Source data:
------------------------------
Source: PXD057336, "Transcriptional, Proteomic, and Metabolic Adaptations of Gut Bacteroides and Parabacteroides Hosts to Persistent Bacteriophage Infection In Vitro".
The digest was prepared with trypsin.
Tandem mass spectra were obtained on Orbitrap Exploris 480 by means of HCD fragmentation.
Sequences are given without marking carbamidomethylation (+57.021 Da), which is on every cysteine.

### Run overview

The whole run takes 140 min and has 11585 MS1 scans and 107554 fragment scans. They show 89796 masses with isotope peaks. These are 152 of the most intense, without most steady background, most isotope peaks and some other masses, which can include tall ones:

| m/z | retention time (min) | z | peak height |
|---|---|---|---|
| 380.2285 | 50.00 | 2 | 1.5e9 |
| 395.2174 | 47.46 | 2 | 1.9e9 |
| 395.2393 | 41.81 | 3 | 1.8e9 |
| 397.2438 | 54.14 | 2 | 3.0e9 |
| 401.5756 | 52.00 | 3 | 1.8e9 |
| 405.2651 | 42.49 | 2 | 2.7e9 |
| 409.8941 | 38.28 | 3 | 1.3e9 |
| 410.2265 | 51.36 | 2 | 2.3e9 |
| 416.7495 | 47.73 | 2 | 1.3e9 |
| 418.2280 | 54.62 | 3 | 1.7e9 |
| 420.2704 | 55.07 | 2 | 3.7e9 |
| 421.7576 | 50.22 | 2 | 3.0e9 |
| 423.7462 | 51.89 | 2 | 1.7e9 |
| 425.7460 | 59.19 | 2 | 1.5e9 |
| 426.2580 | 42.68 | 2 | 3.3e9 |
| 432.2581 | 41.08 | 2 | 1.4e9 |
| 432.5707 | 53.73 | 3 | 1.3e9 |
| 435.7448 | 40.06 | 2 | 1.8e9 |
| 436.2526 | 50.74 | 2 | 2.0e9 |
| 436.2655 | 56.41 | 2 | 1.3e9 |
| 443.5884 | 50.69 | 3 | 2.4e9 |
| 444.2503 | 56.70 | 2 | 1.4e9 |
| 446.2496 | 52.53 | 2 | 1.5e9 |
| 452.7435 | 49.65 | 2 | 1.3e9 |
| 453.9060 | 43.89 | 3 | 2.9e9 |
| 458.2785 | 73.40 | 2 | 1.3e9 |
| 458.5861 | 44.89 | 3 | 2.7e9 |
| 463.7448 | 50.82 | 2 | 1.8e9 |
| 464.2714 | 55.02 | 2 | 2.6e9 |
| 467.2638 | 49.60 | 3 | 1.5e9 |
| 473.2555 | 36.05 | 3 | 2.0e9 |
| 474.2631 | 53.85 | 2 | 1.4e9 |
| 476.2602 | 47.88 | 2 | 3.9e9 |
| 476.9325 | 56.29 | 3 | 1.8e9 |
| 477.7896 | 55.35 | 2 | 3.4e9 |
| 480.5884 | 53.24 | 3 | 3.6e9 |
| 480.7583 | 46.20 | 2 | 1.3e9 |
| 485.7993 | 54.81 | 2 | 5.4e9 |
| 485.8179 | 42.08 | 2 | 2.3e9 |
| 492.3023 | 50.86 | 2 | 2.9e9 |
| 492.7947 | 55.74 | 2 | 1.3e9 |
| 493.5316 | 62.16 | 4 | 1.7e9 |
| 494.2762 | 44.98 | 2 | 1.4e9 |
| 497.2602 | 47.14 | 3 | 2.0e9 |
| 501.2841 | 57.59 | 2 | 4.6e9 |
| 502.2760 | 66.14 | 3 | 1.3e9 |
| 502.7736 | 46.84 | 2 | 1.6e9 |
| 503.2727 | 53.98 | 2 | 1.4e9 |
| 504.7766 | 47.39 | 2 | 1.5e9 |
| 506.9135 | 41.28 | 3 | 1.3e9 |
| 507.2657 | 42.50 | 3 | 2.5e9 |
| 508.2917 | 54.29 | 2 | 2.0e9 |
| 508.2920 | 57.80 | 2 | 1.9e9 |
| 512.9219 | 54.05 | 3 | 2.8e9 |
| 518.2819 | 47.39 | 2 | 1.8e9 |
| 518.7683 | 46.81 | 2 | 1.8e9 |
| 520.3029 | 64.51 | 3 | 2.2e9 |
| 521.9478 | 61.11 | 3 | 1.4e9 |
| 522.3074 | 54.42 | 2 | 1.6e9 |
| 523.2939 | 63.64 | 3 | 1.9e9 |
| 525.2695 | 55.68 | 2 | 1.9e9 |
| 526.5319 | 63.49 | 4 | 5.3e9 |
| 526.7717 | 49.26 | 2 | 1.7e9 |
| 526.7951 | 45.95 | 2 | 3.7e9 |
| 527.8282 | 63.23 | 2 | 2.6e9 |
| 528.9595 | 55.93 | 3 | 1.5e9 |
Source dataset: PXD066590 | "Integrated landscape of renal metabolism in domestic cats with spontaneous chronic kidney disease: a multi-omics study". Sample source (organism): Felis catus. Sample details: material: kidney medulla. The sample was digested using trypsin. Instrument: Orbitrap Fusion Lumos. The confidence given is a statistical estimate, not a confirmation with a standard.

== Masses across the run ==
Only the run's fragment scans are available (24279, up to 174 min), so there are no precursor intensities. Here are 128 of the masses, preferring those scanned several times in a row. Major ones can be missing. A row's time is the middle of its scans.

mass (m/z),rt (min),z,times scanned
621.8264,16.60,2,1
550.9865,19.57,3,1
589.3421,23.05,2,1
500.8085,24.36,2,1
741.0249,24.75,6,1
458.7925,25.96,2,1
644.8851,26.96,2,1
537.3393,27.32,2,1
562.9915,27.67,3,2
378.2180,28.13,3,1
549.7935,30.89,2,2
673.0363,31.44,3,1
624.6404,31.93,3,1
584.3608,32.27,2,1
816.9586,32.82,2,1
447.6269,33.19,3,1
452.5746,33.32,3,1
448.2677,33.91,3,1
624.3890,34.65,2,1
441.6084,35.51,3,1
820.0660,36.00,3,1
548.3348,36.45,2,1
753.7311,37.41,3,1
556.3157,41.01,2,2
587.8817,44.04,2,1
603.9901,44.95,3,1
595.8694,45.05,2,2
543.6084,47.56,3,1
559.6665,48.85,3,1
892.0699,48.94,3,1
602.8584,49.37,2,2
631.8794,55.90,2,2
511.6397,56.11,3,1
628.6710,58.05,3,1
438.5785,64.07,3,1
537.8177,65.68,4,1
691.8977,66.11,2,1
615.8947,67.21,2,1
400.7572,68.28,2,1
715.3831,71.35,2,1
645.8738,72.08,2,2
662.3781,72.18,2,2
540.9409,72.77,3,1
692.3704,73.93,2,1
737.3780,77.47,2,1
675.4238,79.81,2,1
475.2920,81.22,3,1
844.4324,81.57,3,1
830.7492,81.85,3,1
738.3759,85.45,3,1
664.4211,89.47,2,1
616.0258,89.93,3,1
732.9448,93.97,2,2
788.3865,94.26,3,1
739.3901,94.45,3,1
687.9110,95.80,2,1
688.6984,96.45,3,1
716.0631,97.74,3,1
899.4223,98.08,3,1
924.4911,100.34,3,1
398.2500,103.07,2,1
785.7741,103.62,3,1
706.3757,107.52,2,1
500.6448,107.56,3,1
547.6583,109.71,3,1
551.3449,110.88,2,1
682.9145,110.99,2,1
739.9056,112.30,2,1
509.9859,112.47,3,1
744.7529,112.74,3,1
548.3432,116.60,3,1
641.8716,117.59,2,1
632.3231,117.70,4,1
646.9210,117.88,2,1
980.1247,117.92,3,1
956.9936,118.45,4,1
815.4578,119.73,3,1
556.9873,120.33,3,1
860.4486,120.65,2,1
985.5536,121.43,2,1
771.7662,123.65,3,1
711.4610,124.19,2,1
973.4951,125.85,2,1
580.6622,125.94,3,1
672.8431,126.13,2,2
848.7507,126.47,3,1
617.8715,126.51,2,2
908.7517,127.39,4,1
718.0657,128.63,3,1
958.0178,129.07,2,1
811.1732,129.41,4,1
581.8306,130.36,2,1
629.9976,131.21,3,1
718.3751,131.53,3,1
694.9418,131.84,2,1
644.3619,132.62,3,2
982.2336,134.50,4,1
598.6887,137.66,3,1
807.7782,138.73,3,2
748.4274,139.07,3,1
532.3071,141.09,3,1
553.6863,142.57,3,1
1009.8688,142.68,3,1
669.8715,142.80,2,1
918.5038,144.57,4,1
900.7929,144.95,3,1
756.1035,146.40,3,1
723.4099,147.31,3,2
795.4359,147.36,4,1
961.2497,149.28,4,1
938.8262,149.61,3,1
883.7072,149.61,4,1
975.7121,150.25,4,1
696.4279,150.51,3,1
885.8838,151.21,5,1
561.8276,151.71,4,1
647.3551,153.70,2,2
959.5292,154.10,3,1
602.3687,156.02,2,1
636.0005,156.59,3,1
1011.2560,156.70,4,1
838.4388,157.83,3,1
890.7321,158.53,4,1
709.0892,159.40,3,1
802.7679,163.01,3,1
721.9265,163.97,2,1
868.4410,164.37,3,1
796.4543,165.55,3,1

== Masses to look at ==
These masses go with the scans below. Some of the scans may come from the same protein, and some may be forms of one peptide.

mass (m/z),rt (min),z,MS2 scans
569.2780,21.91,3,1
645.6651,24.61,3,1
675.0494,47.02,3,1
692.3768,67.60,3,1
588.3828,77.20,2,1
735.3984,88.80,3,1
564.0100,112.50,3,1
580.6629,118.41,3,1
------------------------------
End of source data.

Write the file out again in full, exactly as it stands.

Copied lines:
Source: PXD057336, "Transcriptional, Proteomic, and Metabolic Adaptations of Gut Bacteroides and Parabacteroides Hosts to Persistent Bacteriophage Infection In Vitro".
The digest was prepared with trypsin.
Tandem mass spectra were obtained on Orbitrap Exploris 480 by means of HCD fragmentation.
Sequences are given without marking carbamidomethylation (+57.021 Da), which is on every cysteine.

### Run overview

The whole run takes 140 min and has 11585 MS1 scans and 107554 fragment scans. They show 89796 masses with isotope peaks. These are 152 of the most intense, without most steady background, most isotope peaks and some other masses, which can include tall ones:

| m/z | retention time (min) | z | peak height |
|---|---|---|---|
| 380.2285 | 50.00 | 2 | 1.5e9 |
| 395.2174 | 47.46 | 2 | 1.9e9 |
| 395.2393 | 41.81 | 3 | 1.8e9 |
| 397.2438 | 54.14 | 2 | 3.0e9 |
| 401.5756 | 52.00 | 3 | 1.8e9 |
| 405.2651 | 42.49 | 2 | 2.7e9 |
| 409.8941 | 38.28 | 3 | 1.3e9 |
| 410.2265 | 51.36 | 2 | 2.3e9 |
| 416.7495 | 47.73 | 2 | 1.3e9 |
| 418.2280 | 54.62 | 3 | 1.7e9 |
| 420.2704 | 55.07 | 2 | 3.7e9 |
| 421.7576 | 50.22 | 2 | 3.0e9 |
| 423.7462 | 51.89 | 2 | 1.7e9 |
| 425.7460 | 59.19 | 2 | 1.5e9 |
| 426.2580 | 42.68 | 2 | 3.3e9 |
| 432.2581 | 41.08 | 2 | 1.4e9 |
| 432.5707 | 53.73 | 3 | 1.3e9 |
| 435.7448 | 40.06 | 2 | 1.8e9 |
| 436.2526 | 50.74 | 2 | 2.0e9 |
| 436.2655 | 56.41 | 2 | 1.3e9 |
| 443.5884 | 50.69 | 3 | 2.4e9 |
| 444.2503 | 56.70 | 2 | 1.4e9 |
| 446.2496 | 52.53 | 2 | 1.5e9 |
| 452.7435 | 49.65 | 2 | 1.3e9 |
| 453.9060 | 43.89 | 3 | 2.9e9 |
| 458.2785 | 73.40 | 2 | 1.3e9 |
| 458.5861 | 44.89 | 3 | 2.7e9 |
| 463.7448 | 50.82 | 2 | 1.8e9 |
| 464.2714 | 55.02 | 2 | 2.6e9 |
| 467.2638 | 49.60 | 3 | 1.5e9 |
| 473.2555 | 36.05 | 3 | 2.0e9 |
| 474.2631 | 53.85 | 2 | 1.4e9 |
| 476.2602 | 47.88 | 2 | 3.9e9 |
| 476.9325 | 56.29 | 3 | 1.8e9 |
| 477.7896 | 55.35 | 2 | 3.4e9 |
| 480.5884 | 53.24 | 3 | 3.6e9 |
| 480.7583 | 46.20 | 2 | 1.3e9 |
| 485.7993 | 54.81 | 2 | 5.4e9 |
| 485.8179 | 42.08 | 2 | 2.3e9 |
| 492.3023 | 50.86 | 2 | 2.9e9 |
| 492.7947 | 55.74 | 2 | 1.3e9 |
| 493.5316 | 62.16 | 4 | 1.7e9 |
| 494.2762 | 44.98 | 2 | 1.4e9 |
| 497.2602 | 47.14 | 3 | 2.0e9 |
| 501.2841 | 57.59 | 2 | 4.6e9 |
| 502.2760 | 66.14 | 3 | 1.3e9 |
| 502.7736 | 46.84 | 2 | 1.6e9 |
| 503.2727 | 53.98 | 2 | 1.4e9 |
| 504.7766 | 47.39 | 2 | 1.5e9 |
| 506.9135 | 41.28 | 3 | 1.3e9 |
| 507.2657 | 42.50 | 3 | 2.5e9 |
| 508.2917 | 54.29 | 2 | 2.0e9 |
| 508.2920 | 57.80 | 2 | 1.9e9 |
| 512.9219 | 54.05 | 3 | 2.8e9 |
| 518.2819 | 47.39 | 2 | 1.8e9 |
| 518.7683 | 46.81 | 2 | 1.8e9 |
| 520.3029 | 64.51 | 3 | 2.2e9 |
| 521.9478 | 61.11 | 3 | 1.4e9 |
| 522.3074 | 54.42 | 2 | 1.6e9 |
| 523.2939 | 63.64 | 3 | 1.9e9 |
| 525.2695 | 55.68 | 2 | 1.9e9 |
| 526.5319 | 63.49 | 4 | 5.3e9 |
| 526.7717 | 49.26 | 2 | 1.7e9 |
| 526.7951 | 45.95 | 2 | 3.7e9 |
| 527.8282 | 63.23 | 2 | 2.6e9 |
| 528.9595 | 55.93 | 3 | 1.5e9 |
Source dataset: PXD066590 | "Integrated landscape of renal metabolism in domestic cats with spontaneous chronic kidney disease: a multi-omics study". Sample source (organism): Felis catus. Sample details: material: kidney medulla. The sample was digested using trypsin. Instrument: Orbitrap Fusion Lumos. The confidence given is a statistical estimate, not a confirmation with a standard.

== Masses across the run ==
Only the run's fragment scans are available (24279, up to 174 min), so there are no precursor intensities. Here are 128 of the masses, preferring those scanned several times in a row. Major ones can be missing. A row's time is the middle of its scans.

mass (m/z),rt (min),z,times scanned
621.8264,16.60,2,1
550.9865,19.57,3,1
589.3421,23.05,2,1
500.8085,24.36,2,1
741.0249,24.75,6,1
458.7925,25.96,2,1
644.8851,26.96,2,1
537.3393,27.32,2,1
562.9915,27.67,3,2
378.2180,28.13,3,1
549.7935,30.89,2,2
673.0363,31.44,3,1
624.6404,31.93,3,1
584.3608,32.27,2,1
816.9586,32.82,2,1
447.6269,33.19,3,1
452.5746,33.32,3,1
448.2677,33.91,3,1
624.3890,34.65,2,1
441.6084,35.51,3,1
820.0660,36.00,3,1
548.3348,36.45,2,1
753.7311,37.41,3,1
556.3157,41.01,2,2
587.8817,44.04,2,1
603.9901,44.95,3,1
595.8694,45.05,2,2
543.6084,47.56,3,1
559.6665,48.85,3,1
892.0699,48.94,3,1
602.8584,49.37,2,2
631.8794,55.90,2,2
511.6397,56.11,3,1
628.6710,58.05,3,1
438.5785,64.07,3,1
537.8177,65.68,4,1
691.8977,66.11,2,1
615.8947,67.21,2,1
400.7572,68.28,2,1
715.3831,71.35,2,1
645.8738,72.08,2,2
662.3781,72.18,2,2
540.9409,72.77,3,1
692.3704,73.93,2,1
737.3780,77.47,2,1
675.4238,79.81,2,1
475.2920,81.22,3,1
844.4324,81.57,3,1
830.7492,81.85,3,1
738.3759,85.45,3,1
664.4211,89.47,2,1
616.0258,89.93,3,1
732.9448,93.97,2,2
788.3865,94.26,3,1
739.3901,94.45,3,1
687.9110,95.80,2,1
688.6984,96.45,3,1
716.0631,97.74,3,1
899.4223,98.08,3,1
924.4911,100.34,3,1
398.2500,103.07,2,1
785.7741,103.62,3,1
706.3757,107.52,2,1
500.6448,107.56,3,1
547.6583,109.71,3,1
551.3449,110.88,2,1
682.9145,110.99,2,1
739.9056,112.30,2,1
509.9859,112.47,3,1
744.7529,112.74,3,1
548.3432,116.60,3,1
641.8716,117.59,2,1
632.3231,117.70,4,1
646.9210,117.88,2,1
980.1247,117.92,3,1
956.9936,118.45,4,1
815.4578,119.73,3,1
556.9873,120.33,3,1
860.4486,120.65,2,1
985.5536,121.43,2,1
771.7662,123.65,3,1
711.4610,124.19,2,1
973.4951,125.85,2,1
580.6622,125.94,3,1
672.8431,126.13,2,2
848.7507,126.47,3,1
617.8715,126.51,2,2
908.7517,127.39,4,1
718.0657,128.63,3,1
958.0178,129.07,2,1
811.1732,129.41,4,1
581.8306,130.36,2,1
629.9976,131.21,3,1
718.3751,131.53,3,1
694.9418,131.84,2,1
644.3619,132.62,3,2
982.2336,134.50,4,1
598.6887,137.66,3,1
807.7782,138.73,3,2
748.4274,139.07,3,1
532.3071,141.09,3,1
553.6863,142.57,3,1
1009.8688,142.68,3,1
669.8715,142.80,2,1
918.5038,144.57,4,1
900.7929,144.95,3,1
756.1035,146.40,3,1
723.4099,147.31,3,2
795.4359,147.36,4,1
961.2497,149.28,4,1
938.8262,149.61,3,1
883.7072,149.61,4,1
975.7121,150.25,4,1
696.4279,150.51,3,1
885.8838,151.21,5,1
561.8276,151.71,4,1
647.3551,153.70,2,2
959.5292,154.10,3,1
602.3687,156.02,2,1
636.0005,156.59,3,1
1011.2560,156.70,4,1
838.4388,157.83,3,1
890.7321,158.53,4,1
709.0892,159.40,3,1
802.7679,163.01,3,1
721.9265,163.97,2,1
868.4410,164.37,3,1
796.4543,165.55,3,1

== Masses to look at ==
These masses go with the scans below. Some of the scans may come from the same protein, and some may be forms of one peptide.

mass (m/z),rt (min),z,MS2 scans
569.2780,21.91,3,1
645.6651,24.61,3,1
675.0494,47.02,3,1
692.3768,67.60,3,1
588.3828,77.20,2,1
735.3984,88.80,3,1
564.0100,112.50,3,1
580.6629,118.41,3,1